White-collar crime fighter Eva Joly takes on IceSave
Eva Joly is a member of the European parliament who has made it her mission to fight white-collar crime.
Eva Joly is dressed in a soft sweater and velvet pants. Blonde curls spring up above her face. But don’t let looks deceive you: she is one of the most committed white-collar crime fighters in Europe. Joly, a French-Norwegian binational, was the best known investigatory judge in France in the mid 1990s. Back then, she handled the Elf-case, a scandal involving the oil multinational that revealed corruption at the highest levels of power in France. In those days, Joly went nowhere without her bodyguards.
Since June, Joly (66) has been a member of the European parliament, representing the French Europe Écologie party (led by Daniel Cohen-Bedit). In her capacity as chair of the Committee on Development she has been keen to take on the rampant tax evasion by multinationals. She is also advising the Icelandic public prosecutor, who is looking to build a criminal case against the bankers that bankrupted the island nation in 2008.
After the Elf-affair, have you come to distrust multinationals?
“That is beside the point. Elf was about corruption. What worries me now is something different: that many people see taxation as an evil, that taxes are there to be reduced and that this is okay. But it is not okay: tax money is needed to build our roads, run our hospitals and public transport: services in the public interest.”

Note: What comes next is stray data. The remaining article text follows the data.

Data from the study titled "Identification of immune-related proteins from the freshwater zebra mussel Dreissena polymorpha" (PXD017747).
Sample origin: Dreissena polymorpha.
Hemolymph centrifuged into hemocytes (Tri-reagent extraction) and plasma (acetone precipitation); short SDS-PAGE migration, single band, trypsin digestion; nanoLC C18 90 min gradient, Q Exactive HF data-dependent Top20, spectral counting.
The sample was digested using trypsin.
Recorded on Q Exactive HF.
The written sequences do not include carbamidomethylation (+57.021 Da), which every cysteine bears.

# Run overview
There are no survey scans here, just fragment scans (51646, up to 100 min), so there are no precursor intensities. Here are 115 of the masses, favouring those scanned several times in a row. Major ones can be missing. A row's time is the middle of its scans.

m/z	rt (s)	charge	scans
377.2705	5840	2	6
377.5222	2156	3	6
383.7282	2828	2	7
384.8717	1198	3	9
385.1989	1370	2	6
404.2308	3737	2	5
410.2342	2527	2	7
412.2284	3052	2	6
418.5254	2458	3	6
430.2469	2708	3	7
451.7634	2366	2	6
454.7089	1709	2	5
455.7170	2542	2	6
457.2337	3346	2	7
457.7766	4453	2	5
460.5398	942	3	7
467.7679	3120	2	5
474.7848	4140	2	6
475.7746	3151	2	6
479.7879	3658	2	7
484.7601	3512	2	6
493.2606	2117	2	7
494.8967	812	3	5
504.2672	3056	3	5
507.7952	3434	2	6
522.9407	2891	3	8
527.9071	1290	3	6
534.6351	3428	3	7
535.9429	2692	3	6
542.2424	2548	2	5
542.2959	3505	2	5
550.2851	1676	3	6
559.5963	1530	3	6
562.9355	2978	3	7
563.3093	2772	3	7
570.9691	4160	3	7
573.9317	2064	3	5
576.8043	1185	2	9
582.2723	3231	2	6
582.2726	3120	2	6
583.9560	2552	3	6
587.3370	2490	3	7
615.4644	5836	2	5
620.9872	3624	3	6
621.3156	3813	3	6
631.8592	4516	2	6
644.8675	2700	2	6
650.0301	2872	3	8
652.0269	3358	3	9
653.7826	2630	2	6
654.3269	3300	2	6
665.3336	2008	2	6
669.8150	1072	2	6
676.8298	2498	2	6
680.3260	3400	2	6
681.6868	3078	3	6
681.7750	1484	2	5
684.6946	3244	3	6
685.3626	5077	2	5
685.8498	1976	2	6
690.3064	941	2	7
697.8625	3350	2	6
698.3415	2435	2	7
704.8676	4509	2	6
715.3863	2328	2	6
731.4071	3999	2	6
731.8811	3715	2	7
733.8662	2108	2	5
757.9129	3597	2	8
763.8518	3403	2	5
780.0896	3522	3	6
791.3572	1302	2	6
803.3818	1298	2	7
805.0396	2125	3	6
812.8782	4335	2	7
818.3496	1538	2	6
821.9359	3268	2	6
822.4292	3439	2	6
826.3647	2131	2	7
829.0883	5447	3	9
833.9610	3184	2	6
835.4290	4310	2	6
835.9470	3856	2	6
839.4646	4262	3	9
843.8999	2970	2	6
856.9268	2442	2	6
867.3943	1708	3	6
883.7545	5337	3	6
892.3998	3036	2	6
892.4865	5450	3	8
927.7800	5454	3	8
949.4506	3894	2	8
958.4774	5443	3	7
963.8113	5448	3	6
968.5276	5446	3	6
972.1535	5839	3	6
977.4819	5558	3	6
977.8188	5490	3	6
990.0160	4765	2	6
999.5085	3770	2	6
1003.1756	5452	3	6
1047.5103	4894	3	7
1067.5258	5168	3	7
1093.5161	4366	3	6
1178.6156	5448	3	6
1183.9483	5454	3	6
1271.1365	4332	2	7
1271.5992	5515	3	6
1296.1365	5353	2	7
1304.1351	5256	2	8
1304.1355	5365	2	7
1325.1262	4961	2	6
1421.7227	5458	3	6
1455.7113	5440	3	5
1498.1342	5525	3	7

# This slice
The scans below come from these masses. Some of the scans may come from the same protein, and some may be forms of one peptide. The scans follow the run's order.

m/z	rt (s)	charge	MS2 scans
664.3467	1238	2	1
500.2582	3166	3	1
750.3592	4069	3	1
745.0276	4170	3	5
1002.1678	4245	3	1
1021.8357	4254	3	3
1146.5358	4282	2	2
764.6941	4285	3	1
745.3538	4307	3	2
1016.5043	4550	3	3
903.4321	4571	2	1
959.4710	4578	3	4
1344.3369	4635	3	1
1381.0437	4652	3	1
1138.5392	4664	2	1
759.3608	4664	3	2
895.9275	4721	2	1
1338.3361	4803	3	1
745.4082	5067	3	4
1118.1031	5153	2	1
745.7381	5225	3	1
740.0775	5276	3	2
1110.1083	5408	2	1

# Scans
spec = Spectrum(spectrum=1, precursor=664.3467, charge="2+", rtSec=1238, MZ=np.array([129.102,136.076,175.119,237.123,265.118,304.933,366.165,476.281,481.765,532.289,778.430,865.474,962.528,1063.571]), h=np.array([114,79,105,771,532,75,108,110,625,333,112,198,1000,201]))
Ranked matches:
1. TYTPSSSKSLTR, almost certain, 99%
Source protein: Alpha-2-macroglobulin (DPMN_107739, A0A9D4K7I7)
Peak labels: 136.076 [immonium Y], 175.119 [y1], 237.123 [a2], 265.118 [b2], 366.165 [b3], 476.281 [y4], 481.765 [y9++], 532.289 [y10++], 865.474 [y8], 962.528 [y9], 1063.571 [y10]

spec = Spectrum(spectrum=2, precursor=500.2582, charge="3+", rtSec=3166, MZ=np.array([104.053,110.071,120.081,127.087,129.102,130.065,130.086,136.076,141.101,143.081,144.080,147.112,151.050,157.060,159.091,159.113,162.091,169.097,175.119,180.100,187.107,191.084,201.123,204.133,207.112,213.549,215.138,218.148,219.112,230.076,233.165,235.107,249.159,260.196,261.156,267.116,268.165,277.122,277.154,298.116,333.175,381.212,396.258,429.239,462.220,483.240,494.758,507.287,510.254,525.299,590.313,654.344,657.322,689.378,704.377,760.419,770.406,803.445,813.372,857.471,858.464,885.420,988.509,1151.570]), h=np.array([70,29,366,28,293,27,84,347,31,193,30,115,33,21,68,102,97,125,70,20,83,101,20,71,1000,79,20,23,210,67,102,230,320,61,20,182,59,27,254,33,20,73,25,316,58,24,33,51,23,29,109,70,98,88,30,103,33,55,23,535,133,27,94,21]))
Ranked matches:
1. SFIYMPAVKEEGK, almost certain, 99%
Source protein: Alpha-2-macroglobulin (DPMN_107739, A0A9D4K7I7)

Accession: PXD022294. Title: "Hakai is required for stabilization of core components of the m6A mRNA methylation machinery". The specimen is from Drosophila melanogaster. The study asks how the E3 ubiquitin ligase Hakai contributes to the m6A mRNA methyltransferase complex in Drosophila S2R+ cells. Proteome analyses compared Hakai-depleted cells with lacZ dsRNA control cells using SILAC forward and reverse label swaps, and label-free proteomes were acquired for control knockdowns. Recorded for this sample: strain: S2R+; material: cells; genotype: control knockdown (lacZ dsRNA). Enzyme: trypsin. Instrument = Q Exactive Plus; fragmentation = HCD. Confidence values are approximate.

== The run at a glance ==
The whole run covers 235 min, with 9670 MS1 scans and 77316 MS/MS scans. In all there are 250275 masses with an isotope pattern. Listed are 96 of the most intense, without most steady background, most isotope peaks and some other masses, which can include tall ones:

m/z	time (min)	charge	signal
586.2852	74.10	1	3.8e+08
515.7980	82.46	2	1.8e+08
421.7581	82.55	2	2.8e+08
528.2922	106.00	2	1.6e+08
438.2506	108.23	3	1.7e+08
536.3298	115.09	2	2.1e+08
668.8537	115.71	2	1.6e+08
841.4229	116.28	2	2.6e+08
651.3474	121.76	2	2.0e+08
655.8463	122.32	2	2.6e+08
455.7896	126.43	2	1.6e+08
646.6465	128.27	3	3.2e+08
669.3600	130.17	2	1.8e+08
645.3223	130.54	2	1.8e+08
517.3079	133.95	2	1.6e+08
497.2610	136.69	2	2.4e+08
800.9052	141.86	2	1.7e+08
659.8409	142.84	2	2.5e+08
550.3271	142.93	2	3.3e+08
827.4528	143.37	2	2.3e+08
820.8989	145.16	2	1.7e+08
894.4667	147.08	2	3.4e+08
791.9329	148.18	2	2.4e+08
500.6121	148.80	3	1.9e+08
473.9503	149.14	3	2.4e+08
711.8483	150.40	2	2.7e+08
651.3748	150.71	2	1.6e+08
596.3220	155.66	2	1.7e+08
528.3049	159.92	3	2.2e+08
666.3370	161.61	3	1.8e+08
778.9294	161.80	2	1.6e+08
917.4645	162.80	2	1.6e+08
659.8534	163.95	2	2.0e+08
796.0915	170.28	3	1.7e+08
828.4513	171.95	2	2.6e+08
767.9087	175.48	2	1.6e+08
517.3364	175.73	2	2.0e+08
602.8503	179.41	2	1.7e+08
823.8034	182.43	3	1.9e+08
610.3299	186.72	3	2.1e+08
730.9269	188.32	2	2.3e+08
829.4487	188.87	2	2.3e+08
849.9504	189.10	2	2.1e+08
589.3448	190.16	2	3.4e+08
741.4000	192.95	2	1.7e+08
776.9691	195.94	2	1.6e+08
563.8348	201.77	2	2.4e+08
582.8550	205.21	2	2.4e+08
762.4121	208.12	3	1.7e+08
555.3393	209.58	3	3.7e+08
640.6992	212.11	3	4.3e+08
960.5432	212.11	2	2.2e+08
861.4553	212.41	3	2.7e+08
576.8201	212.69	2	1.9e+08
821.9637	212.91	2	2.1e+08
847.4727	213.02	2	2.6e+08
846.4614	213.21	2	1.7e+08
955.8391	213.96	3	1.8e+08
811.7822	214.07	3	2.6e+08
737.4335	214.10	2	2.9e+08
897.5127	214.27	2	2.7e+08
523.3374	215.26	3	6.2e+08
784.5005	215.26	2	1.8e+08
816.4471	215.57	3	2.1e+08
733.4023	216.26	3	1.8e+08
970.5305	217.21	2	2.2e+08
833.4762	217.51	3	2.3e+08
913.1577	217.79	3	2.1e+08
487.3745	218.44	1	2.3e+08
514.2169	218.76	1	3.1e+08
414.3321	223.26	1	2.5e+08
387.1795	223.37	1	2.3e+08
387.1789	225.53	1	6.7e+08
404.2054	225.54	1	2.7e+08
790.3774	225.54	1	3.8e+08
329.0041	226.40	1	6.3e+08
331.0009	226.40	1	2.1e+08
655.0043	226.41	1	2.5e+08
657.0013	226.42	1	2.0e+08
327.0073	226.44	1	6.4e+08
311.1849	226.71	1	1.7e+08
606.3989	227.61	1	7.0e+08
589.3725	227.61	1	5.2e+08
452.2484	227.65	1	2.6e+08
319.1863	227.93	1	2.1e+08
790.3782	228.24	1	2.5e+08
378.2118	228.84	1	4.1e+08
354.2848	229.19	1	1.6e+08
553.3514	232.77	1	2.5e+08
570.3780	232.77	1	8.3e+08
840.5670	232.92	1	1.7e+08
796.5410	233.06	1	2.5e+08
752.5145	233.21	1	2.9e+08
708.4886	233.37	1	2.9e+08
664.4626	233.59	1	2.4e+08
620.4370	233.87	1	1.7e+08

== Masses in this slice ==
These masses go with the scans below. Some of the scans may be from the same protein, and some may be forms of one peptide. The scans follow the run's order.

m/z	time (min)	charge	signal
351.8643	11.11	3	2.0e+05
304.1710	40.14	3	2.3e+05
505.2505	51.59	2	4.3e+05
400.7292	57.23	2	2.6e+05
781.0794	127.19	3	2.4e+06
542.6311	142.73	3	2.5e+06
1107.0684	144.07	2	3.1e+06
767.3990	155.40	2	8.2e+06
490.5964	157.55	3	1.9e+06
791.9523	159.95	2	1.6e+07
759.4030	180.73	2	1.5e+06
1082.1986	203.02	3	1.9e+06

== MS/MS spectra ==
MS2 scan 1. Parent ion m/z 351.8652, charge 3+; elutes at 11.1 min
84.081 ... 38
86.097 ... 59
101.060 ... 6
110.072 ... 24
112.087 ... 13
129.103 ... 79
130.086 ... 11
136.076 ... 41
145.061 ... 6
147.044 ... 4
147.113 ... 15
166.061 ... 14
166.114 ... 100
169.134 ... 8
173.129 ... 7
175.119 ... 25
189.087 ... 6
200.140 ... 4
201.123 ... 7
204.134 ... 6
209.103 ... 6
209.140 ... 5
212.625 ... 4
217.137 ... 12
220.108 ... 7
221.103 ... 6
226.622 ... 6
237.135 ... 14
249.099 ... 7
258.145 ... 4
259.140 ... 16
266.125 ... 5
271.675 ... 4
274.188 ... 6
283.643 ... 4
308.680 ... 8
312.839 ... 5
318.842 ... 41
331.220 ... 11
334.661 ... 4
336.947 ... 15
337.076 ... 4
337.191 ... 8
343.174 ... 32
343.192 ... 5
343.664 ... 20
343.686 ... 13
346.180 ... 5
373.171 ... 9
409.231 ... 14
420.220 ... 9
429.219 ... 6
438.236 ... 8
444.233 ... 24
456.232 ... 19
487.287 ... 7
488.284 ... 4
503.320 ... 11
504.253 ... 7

How much are governments missing out on?
“In France, businesses are supposed to pay 33 percent tax, according to the law. In reality, only small companies do. The big ones use well known trick to evade taxation. Large companies in France pay only 13 in taxes, opposed to 33, which costs the state 100 billion euros annually. That amounts to two thirds of the 140 billion euro budget deficit.”
According to Joly, large companies create complicated global webs of related subsidiaries that they use to funnel profits through using well known techniques called ‘round tripping’ or ‘transfer pricing’.
“A huge part of world trade takes place within these multinationals. Alcatel, Philips: they all do this.”
Why hasn’t anybody put a stop to these practices?
“One reason is that states compete amongst themselves to attract multinationals, reducing tax rates across the board: a race to the bottom. Norway is one of the few nations trying to do the right thing. Norwegians pay a lot of taxes and demand good services in return.”
Is that something only rich countries can accomplish?
“In Norway, where good statistics are available, the Bergen Business School discovered that a multinational turns over 30 percent less than a Norwegian company doing exactly the same. One would think the opposite would be true, because improved efficiency is supposed to be the reason for mergers and take-overs, but guess what is causing this 30 percent difference? Tax-evasion. If this is hard to prove in a non-corrupt, rich country like Norway, can you imagine how difficult it must be in Zambia or Nigeria? Multinationals can go about their business unhindered there.”
What should those countries do then?